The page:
The rainy scene at Wilshire and Doheny Thursday night was a before-and-after/parallel universe kind of thing. Adolescents with short dresses, high-heeled boots and wet thighs mingled with white-haired patrons maneuvering walkers around the puddles. The Millenials were attending the Kidz 4 Kidz Make a Film Foundation fundraiser at the Writers Guild Theater. The Previous Millenials were attending a sneak screening at the Laemmle's Music Hall of "Hava Nagila (The Movie)."
As we took our seats, my companion surveyed the audience and asked, "Are we in Miami?"
In the row in front of us, a Chihuahua nestled into her owner's lap blanket, her collar announcing her name in rhinestones: "Pita." The lights dimmed. No one was caught in mid-text.
"Hava Nagila (The Movie)" opens on Friday, and even if you don't know a matzo ball from a basketball, this charming film would make even the kidz snicker into their spandex.
Director/producer Roberta Grossman grew up in the San Fernando Valley, part of the great Jewish Suburban Diaspora whose every ceremonial event was marked by a band, a reveler, a cheesy taped recording of a tune that is to Jews as "We Will Rock You" is to the sports arena culture, only more well-traveled.
As Henry Sapoznik, a klezmer music revivalist, says in the film, "Hava Nagila is the kudzu of Jewish music."
And like that invasive species, the song cannot be eradicated, it can only be franchised. Like Starbucks, everybody wants some. The filmmakers set out to make a documentary about a signature Jewish "nigun" (a wordless prayer or melody), and their journey, from Canter's deli in L.A. (pictured) to Ukraine to Tel Aviv, portrays how deeply everyone drinks from the melodic mug.
In the beginning, the narrator wonders why Jews everywhere are "pulled by this ancient Jewy force to the dance floor." Scenes unfold of brides in chairs hoisted high above the lubricated receptionistas (it's a Jew thing), of Torah scrolls rendered in chopped liver and bearing the bar mitzvah boy's name. We learn that "Hava Nagila" isn't ancient--its origins are 19th-century Ukraine--and it isn't just Jewy, hasn't been since the 1950s. These days, everyone boogies to "Hava Nagila." Harry Belafonte, I'm talking to you! Bollywood, come on down!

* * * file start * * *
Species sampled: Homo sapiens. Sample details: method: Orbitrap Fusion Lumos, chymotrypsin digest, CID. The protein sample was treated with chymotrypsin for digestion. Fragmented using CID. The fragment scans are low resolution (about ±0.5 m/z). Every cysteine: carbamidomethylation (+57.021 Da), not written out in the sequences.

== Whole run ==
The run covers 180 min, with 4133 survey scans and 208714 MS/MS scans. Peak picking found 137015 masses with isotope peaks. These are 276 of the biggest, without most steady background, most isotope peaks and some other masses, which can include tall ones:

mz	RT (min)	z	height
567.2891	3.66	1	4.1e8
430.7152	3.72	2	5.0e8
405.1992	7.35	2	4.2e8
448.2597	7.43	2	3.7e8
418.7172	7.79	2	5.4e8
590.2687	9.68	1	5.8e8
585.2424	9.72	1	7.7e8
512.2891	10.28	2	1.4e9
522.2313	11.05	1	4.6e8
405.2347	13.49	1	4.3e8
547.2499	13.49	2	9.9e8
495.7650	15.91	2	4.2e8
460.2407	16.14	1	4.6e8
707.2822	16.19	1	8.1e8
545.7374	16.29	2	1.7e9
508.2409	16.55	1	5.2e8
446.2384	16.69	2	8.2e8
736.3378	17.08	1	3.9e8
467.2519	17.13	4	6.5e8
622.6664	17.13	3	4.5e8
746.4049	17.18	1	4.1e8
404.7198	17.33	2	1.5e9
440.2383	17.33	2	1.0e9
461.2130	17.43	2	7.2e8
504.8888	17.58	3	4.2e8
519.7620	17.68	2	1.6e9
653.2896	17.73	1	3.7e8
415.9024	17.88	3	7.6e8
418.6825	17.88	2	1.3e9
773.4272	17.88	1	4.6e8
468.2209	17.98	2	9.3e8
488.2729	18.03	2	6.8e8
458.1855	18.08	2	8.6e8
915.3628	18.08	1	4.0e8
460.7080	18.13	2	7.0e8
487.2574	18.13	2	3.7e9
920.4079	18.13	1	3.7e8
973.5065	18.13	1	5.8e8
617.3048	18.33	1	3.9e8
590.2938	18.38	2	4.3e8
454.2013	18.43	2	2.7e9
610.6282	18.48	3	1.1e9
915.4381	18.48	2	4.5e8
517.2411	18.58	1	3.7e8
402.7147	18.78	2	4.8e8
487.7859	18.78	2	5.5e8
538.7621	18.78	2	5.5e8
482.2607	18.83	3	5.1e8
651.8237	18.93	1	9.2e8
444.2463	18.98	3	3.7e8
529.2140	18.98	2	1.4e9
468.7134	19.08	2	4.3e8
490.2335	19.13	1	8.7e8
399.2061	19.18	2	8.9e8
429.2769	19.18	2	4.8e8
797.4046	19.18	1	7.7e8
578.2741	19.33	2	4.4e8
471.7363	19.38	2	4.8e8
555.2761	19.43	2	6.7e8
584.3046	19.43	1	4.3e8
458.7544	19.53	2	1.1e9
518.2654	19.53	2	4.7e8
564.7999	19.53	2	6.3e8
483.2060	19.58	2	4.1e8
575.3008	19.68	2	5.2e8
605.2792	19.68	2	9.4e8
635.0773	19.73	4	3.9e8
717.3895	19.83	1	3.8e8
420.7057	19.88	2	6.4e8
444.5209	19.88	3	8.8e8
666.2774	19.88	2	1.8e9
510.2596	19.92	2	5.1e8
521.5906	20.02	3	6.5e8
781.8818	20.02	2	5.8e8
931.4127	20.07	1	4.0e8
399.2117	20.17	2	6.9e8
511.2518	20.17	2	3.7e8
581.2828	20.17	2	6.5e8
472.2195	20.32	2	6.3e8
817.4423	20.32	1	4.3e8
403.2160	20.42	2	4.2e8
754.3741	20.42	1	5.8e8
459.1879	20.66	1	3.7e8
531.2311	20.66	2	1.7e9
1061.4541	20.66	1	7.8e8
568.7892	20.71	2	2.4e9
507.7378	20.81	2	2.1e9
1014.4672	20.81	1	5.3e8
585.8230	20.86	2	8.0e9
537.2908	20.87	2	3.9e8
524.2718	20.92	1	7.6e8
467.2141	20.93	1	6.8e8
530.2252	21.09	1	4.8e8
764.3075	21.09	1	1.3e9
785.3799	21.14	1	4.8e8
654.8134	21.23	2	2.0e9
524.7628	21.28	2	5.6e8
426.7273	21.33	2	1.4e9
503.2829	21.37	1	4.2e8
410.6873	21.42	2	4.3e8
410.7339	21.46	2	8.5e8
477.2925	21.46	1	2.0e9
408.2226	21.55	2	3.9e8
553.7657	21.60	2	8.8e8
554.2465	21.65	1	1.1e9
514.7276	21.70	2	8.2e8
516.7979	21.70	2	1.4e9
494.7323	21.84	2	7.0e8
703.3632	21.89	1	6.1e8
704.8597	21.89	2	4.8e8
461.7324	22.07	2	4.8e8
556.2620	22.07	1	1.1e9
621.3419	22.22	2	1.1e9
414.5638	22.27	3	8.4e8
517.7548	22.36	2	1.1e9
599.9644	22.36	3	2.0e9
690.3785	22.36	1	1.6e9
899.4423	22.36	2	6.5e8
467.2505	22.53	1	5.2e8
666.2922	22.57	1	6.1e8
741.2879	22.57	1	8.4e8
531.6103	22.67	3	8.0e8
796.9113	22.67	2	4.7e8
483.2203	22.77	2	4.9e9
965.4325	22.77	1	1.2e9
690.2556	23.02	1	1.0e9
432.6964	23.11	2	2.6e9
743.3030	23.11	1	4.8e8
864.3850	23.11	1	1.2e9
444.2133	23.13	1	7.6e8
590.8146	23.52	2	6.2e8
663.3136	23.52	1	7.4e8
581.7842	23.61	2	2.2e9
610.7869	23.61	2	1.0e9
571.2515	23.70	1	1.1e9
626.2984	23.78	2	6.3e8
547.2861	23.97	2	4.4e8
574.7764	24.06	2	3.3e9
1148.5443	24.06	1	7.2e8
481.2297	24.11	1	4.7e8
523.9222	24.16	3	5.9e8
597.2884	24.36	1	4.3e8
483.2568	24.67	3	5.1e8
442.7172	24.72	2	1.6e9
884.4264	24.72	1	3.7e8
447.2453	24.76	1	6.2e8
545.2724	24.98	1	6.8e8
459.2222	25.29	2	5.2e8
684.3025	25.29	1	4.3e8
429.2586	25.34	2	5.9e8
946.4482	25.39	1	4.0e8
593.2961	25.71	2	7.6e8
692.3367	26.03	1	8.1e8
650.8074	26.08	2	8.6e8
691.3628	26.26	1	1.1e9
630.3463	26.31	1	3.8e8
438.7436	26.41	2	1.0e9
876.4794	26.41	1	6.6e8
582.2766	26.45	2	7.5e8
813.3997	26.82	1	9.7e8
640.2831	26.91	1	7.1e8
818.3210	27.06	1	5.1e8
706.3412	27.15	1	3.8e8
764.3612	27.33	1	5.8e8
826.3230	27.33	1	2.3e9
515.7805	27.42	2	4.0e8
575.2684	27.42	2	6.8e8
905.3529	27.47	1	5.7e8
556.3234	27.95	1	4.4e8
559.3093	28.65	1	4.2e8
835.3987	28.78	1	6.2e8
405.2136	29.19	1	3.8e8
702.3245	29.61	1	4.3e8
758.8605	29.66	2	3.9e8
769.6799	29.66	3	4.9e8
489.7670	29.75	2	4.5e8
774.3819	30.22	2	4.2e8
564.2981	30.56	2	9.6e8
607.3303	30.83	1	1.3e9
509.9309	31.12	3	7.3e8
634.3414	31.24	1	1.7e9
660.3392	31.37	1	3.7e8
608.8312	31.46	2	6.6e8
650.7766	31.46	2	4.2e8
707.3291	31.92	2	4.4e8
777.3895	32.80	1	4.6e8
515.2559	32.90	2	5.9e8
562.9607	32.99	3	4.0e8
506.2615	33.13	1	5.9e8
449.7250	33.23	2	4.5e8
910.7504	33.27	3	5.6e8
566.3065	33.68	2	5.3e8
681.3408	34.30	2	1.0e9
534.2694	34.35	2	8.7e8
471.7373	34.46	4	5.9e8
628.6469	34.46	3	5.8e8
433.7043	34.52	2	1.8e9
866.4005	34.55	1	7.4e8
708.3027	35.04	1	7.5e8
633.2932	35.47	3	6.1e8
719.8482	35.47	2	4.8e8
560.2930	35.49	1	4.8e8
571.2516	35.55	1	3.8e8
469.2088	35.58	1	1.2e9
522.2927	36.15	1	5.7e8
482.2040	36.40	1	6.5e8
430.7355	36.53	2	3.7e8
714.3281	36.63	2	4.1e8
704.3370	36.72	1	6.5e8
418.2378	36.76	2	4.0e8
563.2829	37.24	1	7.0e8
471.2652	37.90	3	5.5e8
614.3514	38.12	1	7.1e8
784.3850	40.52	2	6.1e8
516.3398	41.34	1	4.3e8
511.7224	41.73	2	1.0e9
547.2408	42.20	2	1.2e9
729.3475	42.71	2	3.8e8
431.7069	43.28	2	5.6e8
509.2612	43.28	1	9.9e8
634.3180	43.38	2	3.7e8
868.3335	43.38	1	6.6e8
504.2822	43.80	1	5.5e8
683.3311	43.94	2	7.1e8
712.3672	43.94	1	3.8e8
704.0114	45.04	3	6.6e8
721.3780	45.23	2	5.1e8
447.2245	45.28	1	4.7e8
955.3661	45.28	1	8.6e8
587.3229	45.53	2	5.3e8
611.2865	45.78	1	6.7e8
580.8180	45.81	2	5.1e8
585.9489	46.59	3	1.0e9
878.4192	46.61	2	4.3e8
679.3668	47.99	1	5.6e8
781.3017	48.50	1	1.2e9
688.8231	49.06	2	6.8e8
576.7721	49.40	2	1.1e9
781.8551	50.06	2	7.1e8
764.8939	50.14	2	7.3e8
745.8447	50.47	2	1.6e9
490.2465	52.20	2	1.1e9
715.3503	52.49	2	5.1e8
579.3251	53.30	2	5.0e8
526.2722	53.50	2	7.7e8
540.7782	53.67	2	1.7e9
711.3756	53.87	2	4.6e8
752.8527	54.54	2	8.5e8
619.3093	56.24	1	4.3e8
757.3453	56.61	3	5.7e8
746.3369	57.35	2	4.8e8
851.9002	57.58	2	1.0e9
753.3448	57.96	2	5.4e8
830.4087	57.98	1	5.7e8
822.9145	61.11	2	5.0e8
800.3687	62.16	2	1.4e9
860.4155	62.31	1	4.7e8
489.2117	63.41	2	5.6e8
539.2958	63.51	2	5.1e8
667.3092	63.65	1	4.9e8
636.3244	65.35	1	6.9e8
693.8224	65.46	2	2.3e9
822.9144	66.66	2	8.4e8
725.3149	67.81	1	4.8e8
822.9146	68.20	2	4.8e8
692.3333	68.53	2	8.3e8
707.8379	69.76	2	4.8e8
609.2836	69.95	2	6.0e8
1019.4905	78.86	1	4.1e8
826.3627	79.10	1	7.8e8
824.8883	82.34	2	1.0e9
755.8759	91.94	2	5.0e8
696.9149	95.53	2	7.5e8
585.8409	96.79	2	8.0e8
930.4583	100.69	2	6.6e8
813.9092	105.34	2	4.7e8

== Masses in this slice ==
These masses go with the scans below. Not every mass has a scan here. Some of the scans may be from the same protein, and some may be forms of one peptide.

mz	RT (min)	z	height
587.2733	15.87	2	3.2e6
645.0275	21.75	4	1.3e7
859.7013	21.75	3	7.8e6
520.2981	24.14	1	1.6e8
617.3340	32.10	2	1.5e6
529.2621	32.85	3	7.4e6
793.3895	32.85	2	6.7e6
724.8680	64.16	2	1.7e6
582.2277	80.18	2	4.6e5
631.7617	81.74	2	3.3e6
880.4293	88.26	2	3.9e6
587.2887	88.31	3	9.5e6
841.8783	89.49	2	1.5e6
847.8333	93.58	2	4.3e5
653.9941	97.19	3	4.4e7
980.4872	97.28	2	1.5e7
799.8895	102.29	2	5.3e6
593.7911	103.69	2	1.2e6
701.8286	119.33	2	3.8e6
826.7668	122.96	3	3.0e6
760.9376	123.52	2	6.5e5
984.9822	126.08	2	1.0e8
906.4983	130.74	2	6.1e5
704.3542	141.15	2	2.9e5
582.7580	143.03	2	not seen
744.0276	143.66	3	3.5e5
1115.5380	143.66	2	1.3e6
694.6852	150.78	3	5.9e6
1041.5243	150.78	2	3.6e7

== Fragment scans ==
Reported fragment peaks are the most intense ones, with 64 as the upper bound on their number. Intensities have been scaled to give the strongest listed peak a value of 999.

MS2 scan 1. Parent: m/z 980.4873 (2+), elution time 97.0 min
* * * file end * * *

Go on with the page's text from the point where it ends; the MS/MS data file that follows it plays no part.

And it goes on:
"Hava Nagila" is fundamentally a happy song with an underlying melancholy. In other words, it's fundamentally Jewish, says Chazzan Danny Maseng, cantor and musical director of Temple Israel of Hollywood. "Life is wonderful. Life is beautiful. I'm gonna die tomorrow."
Lyrics written in the early 20th century command us to rejoice and have a joyful heart, sentiments that contradict the culture's brand. After all, notes Josh Kun, associate professor at the USC Annenberg School and director of the Popular Music Project at the Norman Lear Center, "Jews invented therapy."
Now everyone's in therapy, and everyone covers "Hava Nagila." Along with Belafonte in the 50s, that nice Southern boy Elvis Presley, gave it a shot. After wondering "Where the Boys Are," in the '60s Connie Francis recorded a popular album of Jewish music with, of course, "Hava Nagila." The filmmakers asked her if she was Jewish. "I'm 10 percent Jewish on my manager's side," replied the shiksa with a sly smile.
In that turbulent decade, while Bob Dylan, nee Zimmerman, chewed it up and spat it out for 30 seconds of incomprehensibility, Chubby Checker twisted to "Hava Nagila." While Lena Horne applied new lyrics to the melody in a civil rights anthem, Alan Sherman's rewrite also included the title--"Harvey and Sheila," a parody of suburban upward mobility. Glen Campbell recorded "Hava Nagila" as the B side of his Oscar-nominated song for "True Grit," and told the filmmakers that "everybody and his dog knows it." When he first got to L.A., Campbell sang it a lot at bar mitzvahs because it was a first-class ticket to wedding gigs.
Although he never worked "Hava Nagila" into a script, Leonard Nimoy also is featured in the film, talking about Jewish music and recalling how he subversively Jewified "Star Trek" by stealing the split-fingered gesture rabbis use to bless the congregation as his Vulcan salute.
Despite Grossman's claim that "documentary filmmakers are not happy people," she has made a joyous little film larded with history and an e pluribus unum sensibility that makes the world a little smaller, a little better.
After the screening, a herd of white hairs crossed the street to dine and drink at Kate Mantilini. The kidz shivered in the parking structure, searching for their cars. They should have followed their elders across Wilshire to rejoice with joyful hearts.
Photo: Katahdin Productions